Some worry that Sallie may already be struggling to deliver on its promises to Wall Street. The company encourages investors to look at a measure it calls "core cash" earnings, which, among other adjustments, strips out the gain Sallie books when it sells loans to an off-balance-sheet trust and replaces it with Sallie's estimate of the spread those loans are earning. In other words, Sallie's "core cash" results are affected by the reserve it books on those off-balance-sheet loans. Over the past year the company has reduced its reserves, thereby boosting the earnings measure that it encourages investors to watch. Currently, Sallie's allowance for losses on the private credit loans that are in repayment is 3.9%, down from 6.2% a year ago. Sallie attributes the reduction to an improvement in its portfolio's credit quality and says that the idea that reducing reserves helps earnings is wrong.
How did Sallie Mae officials react to the story? Did they reexamine their business practices? No, they lashed out at the magazine. "In short, your article was a baseless attack on a company that has helped million of Americans who, without our financing tools, may not have had an alternative to attend college and improve their lives," Tim Fitzpatrick, the company's then-CEO, wrote in a letter to the editor.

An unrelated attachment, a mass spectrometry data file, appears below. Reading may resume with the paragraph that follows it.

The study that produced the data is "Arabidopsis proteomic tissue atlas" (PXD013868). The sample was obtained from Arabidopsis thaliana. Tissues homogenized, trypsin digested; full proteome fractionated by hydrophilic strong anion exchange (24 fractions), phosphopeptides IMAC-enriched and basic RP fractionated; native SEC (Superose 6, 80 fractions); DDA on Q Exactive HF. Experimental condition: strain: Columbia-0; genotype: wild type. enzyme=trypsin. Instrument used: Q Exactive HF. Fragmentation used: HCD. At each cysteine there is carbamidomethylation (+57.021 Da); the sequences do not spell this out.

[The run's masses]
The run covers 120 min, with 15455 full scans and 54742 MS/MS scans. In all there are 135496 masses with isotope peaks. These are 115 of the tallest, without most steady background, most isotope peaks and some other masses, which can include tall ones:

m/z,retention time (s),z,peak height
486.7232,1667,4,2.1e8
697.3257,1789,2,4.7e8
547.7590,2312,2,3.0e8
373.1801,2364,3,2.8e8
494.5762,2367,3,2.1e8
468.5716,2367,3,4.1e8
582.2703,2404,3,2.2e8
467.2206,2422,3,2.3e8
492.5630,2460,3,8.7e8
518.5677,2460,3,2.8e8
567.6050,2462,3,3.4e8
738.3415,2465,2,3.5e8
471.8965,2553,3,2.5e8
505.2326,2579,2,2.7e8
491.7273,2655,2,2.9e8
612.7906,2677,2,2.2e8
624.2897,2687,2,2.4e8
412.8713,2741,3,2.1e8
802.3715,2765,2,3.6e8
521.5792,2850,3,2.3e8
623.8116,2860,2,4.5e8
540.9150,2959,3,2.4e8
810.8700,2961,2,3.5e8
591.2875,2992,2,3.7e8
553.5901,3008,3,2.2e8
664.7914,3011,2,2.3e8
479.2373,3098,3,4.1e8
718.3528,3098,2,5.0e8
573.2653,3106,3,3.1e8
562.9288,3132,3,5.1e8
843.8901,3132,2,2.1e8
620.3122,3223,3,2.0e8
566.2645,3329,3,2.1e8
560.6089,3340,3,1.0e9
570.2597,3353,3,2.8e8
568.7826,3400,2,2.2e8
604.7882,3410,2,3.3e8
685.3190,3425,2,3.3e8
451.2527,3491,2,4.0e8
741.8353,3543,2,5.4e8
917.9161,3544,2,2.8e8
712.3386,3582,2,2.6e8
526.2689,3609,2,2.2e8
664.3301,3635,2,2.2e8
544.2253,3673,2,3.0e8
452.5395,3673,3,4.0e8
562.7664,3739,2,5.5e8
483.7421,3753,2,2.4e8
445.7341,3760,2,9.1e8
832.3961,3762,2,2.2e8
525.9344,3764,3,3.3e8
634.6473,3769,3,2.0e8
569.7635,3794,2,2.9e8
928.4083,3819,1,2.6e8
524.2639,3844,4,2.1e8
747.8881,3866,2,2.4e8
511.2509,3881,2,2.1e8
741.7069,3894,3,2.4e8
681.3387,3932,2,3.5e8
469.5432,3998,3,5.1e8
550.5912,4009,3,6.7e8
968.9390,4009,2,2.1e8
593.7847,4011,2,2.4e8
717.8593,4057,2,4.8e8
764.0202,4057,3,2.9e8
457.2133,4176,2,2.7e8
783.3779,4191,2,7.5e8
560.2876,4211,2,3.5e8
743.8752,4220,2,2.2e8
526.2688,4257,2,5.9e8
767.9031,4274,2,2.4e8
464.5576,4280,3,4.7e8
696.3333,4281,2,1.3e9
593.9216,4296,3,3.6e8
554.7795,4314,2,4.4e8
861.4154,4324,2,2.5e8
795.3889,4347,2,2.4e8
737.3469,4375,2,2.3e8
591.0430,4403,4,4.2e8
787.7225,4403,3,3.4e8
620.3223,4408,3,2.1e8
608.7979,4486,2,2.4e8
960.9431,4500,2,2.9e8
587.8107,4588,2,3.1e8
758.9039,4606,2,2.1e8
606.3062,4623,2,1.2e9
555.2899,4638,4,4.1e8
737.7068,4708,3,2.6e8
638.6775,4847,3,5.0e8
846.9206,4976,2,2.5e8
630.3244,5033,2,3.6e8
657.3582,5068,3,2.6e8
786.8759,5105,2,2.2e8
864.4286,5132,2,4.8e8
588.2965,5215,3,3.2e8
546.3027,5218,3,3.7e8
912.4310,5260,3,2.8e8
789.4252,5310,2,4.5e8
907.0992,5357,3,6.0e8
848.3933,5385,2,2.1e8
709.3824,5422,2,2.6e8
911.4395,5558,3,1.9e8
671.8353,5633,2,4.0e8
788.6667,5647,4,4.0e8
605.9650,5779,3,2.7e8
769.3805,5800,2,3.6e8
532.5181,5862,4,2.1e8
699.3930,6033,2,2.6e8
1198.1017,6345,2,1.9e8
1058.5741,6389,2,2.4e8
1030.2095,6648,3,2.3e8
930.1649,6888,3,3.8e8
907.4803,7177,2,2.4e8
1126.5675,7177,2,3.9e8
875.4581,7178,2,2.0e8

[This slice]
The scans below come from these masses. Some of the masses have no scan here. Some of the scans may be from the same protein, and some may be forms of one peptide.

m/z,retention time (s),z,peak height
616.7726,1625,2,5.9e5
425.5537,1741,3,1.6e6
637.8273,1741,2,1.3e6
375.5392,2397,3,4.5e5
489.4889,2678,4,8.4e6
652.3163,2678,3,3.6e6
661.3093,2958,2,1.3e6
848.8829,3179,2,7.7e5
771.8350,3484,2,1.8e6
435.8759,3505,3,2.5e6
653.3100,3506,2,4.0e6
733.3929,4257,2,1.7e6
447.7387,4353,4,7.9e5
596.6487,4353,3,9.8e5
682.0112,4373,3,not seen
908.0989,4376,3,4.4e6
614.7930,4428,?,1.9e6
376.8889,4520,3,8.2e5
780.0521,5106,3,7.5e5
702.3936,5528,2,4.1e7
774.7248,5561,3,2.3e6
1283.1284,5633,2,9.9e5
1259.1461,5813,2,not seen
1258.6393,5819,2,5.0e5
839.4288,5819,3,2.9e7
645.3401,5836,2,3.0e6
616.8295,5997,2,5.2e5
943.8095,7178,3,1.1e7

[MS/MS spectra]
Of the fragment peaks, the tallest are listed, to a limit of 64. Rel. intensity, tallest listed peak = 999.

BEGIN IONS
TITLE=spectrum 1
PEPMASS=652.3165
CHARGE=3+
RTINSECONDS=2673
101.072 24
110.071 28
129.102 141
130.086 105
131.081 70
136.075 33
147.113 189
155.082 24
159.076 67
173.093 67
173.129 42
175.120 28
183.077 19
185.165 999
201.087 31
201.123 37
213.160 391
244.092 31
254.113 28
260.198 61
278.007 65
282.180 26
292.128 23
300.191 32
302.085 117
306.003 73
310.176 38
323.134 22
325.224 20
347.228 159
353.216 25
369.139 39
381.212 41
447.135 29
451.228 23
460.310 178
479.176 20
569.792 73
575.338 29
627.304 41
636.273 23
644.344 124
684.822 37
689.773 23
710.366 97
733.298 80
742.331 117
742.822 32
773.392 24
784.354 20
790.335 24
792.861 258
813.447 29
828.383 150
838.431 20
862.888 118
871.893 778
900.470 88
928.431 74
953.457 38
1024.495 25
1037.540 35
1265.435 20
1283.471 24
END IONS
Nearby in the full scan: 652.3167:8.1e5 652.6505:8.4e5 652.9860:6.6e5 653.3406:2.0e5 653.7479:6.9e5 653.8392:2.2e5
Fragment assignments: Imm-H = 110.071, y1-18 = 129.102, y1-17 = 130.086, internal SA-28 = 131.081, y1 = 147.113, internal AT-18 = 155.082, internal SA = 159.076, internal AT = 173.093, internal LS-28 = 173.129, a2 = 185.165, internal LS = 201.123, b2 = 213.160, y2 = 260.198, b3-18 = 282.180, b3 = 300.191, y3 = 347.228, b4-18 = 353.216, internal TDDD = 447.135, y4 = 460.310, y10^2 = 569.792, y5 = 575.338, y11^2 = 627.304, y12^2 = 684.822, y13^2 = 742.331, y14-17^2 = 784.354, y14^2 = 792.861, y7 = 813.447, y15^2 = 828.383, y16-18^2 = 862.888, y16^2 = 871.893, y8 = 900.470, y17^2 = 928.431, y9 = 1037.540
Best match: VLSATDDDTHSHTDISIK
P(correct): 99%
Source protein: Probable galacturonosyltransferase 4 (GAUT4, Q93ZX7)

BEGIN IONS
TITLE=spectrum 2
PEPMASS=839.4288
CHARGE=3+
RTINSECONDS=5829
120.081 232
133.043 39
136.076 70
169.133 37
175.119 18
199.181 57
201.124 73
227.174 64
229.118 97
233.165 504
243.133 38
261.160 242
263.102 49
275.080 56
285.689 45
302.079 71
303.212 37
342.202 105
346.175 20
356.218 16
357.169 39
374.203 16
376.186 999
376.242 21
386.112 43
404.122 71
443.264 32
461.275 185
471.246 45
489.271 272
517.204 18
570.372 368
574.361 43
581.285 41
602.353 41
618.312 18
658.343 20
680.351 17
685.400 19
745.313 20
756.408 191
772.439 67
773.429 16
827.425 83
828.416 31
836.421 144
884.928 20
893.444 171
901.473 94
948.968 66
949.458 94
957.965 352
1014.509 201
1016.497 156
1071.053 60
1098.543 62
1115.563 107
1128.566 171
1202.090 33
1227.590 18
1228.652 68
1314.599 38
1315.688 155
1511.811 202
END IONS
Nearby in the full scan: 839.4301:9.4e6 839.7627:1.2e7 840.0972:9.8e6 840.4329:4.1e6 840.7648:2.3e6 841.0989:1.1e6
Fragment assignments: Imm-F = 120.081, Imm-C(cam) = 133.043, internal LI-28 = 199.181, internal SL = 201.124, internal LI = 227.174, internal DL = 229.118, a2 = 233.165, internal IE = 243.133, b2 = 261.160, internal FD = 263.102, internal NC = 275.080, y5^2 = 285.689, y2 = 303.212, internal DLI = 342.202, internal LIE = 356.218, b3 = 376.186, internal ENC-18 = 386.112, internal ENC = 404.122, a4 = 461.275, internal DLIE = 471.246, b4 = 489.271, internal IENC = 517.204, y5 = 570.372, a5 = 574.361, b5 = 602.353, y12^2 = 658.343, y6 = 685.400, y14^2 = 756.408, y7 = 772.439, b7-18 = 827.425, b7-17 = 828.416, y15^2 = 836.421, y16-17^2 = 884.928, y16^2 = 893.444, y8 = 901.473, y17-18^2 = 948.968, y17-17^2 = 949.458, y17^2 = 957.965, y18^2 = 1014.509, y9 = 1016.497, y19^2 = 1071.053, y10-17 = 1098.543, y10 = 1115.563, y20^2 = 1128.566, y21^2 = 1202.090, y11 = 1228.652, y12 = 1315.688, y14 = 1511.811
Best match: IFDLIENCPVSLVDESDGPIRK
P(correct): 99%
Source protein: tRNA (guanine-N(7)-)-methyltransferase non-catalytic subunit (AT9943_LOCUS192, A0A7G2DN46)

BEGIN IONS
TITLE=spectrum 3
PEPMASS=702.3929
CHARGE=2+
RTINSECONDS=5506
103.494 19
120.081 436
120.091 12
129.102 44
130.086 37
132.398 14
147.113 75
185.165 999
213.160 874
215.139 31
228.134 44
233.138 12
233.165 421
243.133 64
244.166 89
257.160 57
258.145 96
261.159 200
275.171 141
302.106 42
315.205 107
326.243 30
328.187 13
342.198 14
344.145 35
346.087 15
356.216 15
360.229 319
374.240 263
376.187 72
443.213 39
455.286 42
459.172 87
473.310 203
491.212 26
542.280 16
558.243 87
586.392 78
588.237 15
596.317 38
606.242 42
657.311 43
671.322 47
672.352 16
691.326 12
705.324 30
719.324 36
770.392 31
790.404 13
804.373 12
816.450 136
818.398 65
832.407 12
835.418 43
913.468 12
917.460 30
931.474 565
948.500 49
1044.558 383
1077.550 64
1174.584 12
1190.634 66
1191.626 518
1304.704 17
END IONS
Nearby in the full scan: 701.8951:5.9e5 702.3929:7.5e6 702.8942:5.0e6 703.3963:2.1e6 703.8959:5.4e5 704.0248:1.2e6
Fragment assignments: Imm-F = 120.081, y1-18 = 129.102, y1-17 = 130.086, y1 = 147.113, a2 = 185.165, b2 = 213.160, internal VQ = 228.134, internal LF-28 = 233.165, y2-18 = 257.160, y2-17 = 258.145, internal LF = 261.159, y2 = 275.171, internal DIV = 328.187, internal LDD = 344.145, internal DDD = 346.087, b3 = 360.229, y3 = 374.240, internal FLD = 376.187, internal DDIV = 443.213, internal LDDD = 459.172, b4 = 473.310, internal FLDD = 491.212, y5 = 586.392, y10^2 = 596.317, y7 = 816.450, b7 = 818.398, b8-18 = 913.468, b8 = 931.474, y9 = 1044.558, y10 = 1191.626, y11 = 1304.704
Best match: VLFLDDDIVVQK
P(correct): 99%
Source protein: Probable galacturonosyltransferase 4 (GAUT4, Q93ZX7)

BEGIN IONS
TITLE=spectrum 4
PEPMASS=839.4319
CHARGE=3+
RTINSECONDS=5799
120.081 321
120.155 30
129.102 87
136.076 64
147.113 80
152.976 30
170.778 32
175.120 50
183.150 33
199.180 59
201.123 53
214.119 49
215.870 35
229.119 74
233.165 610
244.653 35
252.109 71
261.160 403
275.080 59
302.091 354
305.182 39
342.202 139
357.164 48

Sallie Mae officials were warned of the dangers ahead and chose to ignore the warnings. The truth is company officials took a huge gamble. They believed that that all the new business they would get from forging deals with these gigantic for-profit school chains would more than make up for the losses they would endure from making available high-cost private student loans for high-risk borrowers. They were wrong.
The people actually blind-sided were students pressured by aggressive recruiters at dubious for-profit trade schools to take out high-cost loans to pursue an expensive, high-risk program with dubious graduation and job placement track records.
As we have noted, serious questions have been raised about whether some of these companies such as Career Education Corporation have duped disadvantaged students into taking on private loan debt without making them aware of their cheaper loan options first.
Perhaps Sallie Mae's shareholders were duped as well. They may at least get their day in court to air their grievances. Company officials will argue that they never could have anticipated the dangers of providing high-cost loans to subprime borrowers. Don't believe them.